Category Archives: the meaning of words

Drilling through castle walls with a Terebra

I stumbled across a new type of siege engine that I hadn’t previously known about. Well, when I say it is a “new” type of siege engine I mean new to me. It has been around for centuries. I just never heard of it before. It is called a Terebra.

terebra2

 

 

 

 

I was doing some castle research, reading a book called British Castles – by Charles Ashdown when I ran across the Terebra.

This is all Ashdown said about it:

The Terebra.— A machine based upon the classical terebra was also in use. It consisted of a heavy beam which could be rotated; the iron head being furnished with a spike of square section was inserted in a joint into which it bored its way, breaking up the surrounding stones and facilitating their removal.

So I did some more digging to try to get a better sense of what it was and how it looks. I did find a few pictures. A couple of which I have put here in this blogpost.

terebra

 

 

 

 

This second picture is in German and the literal translation of its name is “Wall driller” which is apt.

It is an interesting siege engine because most engines rely on brute force to simply destroy castle walls whereas the terebra is a bit more elegant in that it drills!

I don’t think they were used very often, if at all. It seems to me you have to get awfully close to a curtain wall or a castle wall to use it. And this leaves you vulnerable to archers for an extended period of time.

But my understanding here is that the point isn’t to drill through the stone of the castle but to drill through the mortar between the stones which seems more feasible. A series of holes drilled in the mortar would weaken the wall making it more vulnerable to brute attacks by other siege engines.

Anyhoo, It is an interesting word and an interesting, relatively unknown, type of siege engine.

About the Book
The book I was reading is called British Castles – By Charles Ashdown  and it is in the public domain. I have it as a free download in ebook and kindle format on my website here:
Free ebooks about Castles

 

Test your knowledge of medieval jobs and their names

If you want to have a little fun with this and actually test yourself then don’t scroll all the way down right away! Each answer is given after each question. Reveal them after you guess. 

Ok, I have a fun little test for you. Do you know medieval jobs? Maybe you are a medievalist or maybe you just know a lot of words. Either way this should be fun. And you might even learn a new medieval word or two. These are all professions that originate in the early to middle ages.

a-cordwainer

Test 1: What is a Blacksmith?

Ha! That is a pretty easy one! You probably know it.

But let’s take it a little further.. What is a Farrier? 

Answer: A Farrier is a subset of blacksmithing. It is a person who specializes in working with horses. Typically shoeing them, making and repairing the various metal horse gear. And  Farriers of old were even well-versed in diseases and afflictions of horses.

 

 

Test 2: What is a cooper?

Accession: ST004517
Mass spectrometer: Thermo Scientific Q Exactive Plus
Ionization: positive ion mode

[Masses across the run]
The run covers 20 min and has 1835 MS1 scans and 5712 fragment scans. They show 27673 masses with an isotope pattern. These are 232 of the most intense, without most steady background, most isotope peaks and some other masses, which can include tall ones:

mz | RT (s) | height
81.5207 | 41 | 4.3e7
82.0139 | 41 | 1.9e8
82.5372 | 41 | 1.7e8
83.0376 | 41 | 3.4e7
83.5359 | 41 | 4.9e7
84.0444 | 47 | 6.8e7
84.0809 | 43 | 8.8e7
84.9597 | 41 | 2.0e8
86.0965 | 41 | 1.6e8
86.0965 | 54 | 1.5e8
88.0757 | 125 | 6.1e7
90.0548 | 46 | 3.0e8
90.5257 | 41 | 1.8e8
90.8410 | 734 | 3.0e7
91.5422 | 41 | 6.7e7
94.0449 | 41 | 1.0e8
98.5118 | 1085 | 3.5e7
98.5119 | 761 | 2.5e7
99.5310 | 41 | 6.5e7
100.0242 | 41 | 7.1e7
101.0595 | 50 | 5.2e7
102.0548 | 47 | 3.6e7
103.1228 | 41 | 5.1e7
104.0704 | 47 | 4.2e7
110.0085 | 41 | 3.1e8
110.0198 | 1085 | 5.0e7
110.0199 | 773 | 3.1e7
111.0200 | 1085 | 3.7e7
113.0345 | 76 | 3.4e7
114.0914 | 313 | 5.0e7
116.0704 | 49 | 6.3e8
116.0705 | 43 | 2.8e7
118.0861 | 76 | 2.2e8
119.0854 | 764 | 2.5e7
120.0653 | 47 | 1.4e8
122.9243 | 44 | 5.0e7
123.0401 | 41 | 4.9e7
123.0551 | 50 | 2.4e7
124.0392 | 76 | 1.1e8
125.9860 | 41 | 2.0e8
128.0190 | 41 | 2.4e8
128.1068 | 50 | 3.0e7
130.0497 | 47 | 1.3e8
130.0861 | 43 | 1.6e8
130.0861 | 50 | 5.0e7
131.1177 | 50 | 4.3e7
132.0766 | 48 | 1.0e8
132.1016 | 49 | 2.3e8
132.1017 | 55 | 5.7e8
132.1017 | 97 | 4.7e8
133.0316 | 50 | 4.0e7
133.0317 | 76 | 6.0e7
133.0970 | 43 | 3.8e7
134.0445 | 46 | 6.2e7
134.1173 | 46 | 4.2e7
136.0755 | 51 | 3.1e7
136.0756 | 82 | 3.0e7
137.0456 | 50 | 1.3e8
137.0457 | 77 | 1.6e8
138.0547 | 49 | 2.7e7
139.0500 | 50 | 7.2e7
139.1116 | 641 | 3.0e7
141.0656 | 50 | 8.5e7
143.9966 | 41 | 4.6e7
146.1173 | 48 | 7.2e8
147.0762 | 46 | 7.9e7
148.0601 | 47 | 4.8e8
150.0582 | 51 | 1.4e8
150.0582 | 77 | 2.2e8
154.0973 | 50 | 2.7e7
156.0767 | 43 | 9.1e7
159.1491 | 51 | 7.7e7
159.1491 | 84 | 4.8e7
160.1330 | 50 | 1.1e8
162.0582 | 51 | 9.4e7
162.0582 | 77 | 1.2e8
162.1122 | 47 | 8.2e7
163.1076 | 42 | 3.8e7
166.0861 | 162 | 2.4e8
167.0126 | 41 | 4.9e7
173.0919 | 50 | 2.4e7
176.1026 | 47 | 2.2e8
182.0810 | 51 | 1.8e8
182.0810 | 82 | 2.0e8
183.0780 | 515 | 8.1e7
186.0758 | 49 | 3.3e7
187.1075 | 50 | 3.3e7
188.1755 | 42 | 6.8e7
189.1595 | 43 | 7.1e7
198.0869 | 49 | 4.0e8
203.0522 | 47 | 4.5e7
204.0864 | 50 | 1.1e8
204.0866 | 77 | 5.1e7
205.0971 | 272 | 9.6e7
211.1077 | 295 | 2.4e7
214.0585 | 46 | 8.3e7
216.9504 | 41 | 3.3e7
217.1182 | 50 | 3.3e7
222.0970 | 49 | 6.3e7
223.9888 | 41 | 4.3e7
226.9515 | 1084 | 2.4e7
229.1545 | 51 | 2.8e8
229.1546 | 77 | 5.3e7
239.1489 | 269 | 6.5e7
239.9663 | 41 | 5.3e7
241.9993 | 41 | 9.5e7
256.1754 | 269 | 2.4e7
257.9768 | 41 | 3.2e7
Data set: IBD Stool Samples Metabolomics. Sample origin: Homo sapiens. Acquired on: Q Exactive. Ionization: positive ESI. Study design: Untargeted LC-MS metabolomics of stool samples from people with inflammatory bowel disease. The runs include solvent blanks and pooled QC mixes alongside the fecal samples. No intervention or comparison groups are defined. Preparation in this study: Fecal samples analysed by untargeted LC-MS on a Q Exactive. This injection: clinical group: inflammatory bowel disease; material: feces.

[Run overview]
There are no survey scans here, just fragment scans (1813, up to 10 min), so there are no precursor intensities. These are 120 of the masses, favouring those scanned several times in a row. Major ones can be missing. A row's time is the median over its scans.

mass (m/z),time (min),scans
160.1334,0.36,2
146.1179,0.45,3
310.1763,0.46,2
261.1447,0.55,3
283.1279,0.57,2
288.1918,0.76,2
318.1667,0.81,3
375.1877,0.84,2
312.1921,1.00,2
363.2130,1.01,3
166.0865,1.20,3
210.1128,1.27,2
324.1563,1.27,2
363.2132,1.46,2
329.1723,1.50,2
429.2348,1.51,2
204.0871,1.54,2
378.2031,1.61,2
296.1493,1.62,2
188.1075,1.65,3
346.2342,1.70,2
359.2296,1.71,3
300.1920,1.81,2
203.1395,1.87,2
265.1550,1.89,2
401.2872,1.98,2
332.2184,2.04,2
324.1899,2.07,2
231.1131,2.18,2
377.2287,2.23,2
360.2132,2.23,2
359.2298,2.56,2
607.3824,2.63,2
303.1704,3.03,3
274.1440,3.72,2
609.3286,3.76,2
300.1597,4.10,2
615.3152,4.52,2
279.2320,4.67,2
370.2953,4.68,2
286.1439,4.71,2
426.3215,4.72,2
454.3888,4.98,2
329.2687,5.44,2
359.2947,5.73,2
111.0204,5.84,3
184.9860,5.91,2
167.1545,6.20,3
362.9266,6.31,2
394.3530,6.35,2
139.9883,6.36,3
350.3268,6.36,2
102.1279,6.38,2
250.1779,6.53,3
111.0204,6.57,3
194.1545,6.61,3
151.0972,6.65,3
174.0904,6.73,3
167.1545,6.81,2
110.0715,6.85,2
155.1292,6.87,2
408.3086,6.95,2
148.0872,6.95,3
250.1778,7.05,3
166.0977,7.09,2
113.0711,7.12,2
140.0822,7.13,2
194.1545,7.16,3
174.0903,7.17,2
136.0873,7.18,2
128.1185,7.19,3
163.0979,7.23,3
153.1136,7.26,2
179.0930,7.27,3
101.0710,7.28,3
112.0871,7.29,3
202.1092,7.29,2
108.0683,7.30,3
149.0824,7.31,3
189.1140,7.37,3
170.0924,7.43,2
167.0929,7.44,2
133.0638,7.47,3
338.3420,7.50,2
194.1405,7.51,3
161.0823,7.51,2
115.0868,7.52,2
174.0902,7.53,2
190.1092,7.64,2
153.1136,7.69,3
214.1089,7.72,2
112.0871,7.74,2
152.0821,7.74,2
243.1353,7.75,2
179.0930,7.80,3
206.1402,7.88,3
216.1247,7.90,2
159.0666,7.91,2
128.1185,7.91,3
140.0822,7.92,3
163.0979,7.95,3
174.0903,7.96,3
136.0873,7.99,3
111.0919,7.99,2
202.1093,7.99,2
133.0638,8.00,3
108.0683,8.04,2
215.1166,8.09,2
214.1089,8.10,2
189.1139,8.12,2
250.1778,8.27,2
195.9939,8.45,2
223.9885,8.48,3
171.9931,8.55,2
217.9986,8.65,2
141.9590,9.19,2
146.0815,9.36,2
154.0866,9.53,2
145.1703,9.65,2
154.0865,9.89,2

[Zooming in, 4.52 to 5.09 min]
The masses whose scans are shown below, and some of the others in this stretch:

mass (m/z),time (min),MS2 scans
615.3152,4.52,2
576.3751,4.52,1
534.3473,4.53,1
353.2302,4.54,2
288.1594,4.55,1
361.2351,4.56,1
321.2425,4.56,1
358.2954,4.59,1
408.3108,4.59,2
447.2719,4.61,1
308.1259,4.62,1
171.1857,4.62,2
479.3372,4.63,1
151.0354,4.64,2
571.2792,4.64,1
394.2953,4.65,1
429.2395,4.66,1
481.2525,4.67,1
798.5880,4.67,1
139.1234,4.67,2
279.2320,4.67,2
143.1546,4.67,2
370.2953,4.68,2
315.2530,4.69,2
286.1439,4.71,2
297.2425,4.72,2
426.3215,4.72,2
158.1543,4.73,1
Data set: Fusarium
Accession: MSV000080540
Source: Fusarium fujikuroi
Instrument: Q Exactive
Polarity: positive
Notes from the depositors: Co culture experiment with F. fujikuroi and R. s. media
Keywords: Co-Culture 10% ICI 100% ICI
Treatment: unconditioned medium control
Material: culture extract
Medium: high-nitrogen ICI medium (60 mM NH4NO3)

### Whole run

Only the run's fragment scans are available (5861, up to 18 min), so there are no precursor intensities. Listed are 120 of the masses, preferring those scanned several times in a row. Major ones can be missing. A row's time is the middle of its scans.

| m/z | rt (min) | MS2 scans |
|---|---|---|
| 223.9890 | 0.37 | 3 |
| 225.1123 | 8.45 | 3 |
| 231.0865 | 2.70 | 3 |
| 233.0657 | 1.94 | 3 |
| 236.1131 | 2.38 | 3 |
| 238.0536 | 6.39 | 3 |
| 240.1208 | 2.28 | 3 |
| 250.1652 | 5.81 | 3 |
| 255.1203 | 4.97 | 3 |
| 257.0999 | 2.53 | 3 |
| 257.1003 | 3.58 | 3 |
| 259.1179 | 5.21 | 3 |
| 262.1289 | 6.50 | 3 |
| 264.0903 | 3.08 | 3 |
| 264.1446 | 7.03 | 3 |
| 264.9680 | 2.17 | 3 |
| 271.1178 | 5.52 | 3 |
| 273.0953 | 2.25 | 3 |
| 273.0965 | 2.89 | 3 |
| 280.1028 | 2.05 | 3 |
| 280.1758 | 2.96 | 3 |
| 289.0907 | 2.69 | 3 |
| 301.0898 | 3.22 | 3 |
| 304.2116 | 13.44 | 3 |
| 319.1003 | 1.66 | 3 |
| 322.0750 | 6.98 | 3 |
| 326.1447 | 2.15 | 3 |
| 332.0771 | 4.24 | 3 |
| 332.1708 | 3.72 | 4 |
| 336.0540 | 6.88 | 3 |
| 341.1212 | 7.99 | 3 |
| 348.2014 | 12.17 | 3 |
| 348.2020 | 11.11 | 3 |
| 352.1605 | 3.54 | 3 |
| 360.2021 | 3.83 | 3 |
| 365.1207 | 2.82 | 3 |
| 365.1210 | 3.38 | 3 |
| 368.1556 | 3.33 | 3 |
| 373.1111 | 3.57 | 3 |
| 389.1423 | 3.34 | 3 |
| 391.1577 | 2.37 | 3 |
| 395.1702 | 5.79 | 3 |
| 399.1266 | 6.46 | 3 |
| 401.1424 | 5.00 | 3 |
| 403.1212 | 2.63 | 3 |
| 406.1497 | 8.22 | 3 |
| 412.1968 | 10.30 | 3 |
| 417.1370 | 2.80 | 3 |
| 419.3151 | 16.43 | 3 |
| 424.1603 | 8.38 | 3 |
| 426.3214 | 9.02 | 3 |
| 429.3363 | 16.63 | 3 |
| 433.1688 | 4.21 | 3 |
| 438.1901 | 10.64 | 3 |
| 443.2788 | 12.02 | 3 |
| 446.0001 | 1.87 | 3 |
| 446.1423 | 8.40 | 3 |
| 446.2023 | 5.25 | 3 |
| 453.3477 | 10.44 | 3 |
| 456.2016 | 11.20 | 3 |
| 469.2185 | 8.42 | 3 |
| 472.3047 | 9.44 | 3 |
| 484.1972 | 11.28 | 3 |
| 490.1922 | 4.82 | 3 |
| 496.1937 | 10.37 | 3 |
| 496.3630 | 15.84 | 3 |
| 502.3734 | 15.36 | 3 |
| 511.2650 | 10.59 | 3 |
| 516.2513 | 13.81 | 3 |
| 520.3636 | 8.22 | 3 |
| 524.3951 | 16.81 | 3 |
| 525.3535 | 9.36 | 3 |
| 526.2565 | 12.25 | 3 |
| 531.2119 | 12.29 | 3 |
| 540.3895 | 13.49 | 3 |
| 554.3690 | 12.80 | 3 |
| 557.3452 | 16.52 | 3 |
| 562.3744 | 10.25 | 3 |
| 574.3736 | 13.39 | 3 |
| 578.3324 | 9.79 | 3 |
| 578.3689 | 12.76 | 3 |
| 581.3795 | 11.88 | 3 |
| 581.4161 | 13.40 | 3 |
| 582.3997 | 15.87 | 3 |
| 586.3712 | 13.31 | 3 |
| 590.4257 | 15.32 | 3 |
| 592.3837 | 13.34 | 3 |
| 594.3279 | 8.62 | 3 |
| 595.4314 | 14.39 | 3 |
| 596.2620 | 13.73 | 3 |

Ahh…. did you know that one? If you know this one then you get a grade of at least a “B”. Good work.

A cooper is a person who makes and repairs wooden barrels and casks. Sometimes they also make various wooden utensils. Think of the big wine barrels you see in vinyards. Making and repairing those is the job of a cooper.

Test 3: What is a Cordwainer?
(The hardest one. If you get this one then you get a grade of “A”.

 

Ahh… hint: It is similar to a cobbler but definitely not the same.

Answer: A cordwainer is a person who works with brand new leather to make shoes. It is important that it is brand new leather and brand new shoes. This is because a cobbler only works with old leather and repairs shoes.

In the middle ages this distinction was very important. Cordwainers did not allow cobblers to make shoes. Cobblers only repaired shoes.  They had separate guilds and eventually cobblers were accepted as a sub guild of the cordwainer guild.

Good work if you got them all!

Want to know more medieval jobs?  I have a list of them on my website here: Medieval Jobs

Ever Get Pelted with something? That word, and it’s meaning is ancient.

If you follow my blog you know I have a love of words. And I particularly love those words that have their roots in something deep from the past. The meaning of which now has changed or been lost altogether.

Well, I have a new word for you. Have you ever been pelted by something?  For us it typically means to get a bunch of small, and irritating things thrown at you.

And it is a good definition that comes to us from ancient warfare. Yes, thousands of years ago is where this word originates.

You see during the times of ALexander the great, they had these soldiers that would skirmish around the battlefield in no particular formation. They would carry a small shield called a Pelte. (Thus the name)

But the unique thing about this type of soldier was that he carried several small spears or maybe even a sling and stones.

And they would go in and out of battle quickly, pelting the enemy with the spears and stones. IT was a harrassment of sorts.

And thus we still use the word, in a very similar fashion. Just without the actual warfare. More for fun . The picture here shows a Peltast.

peltast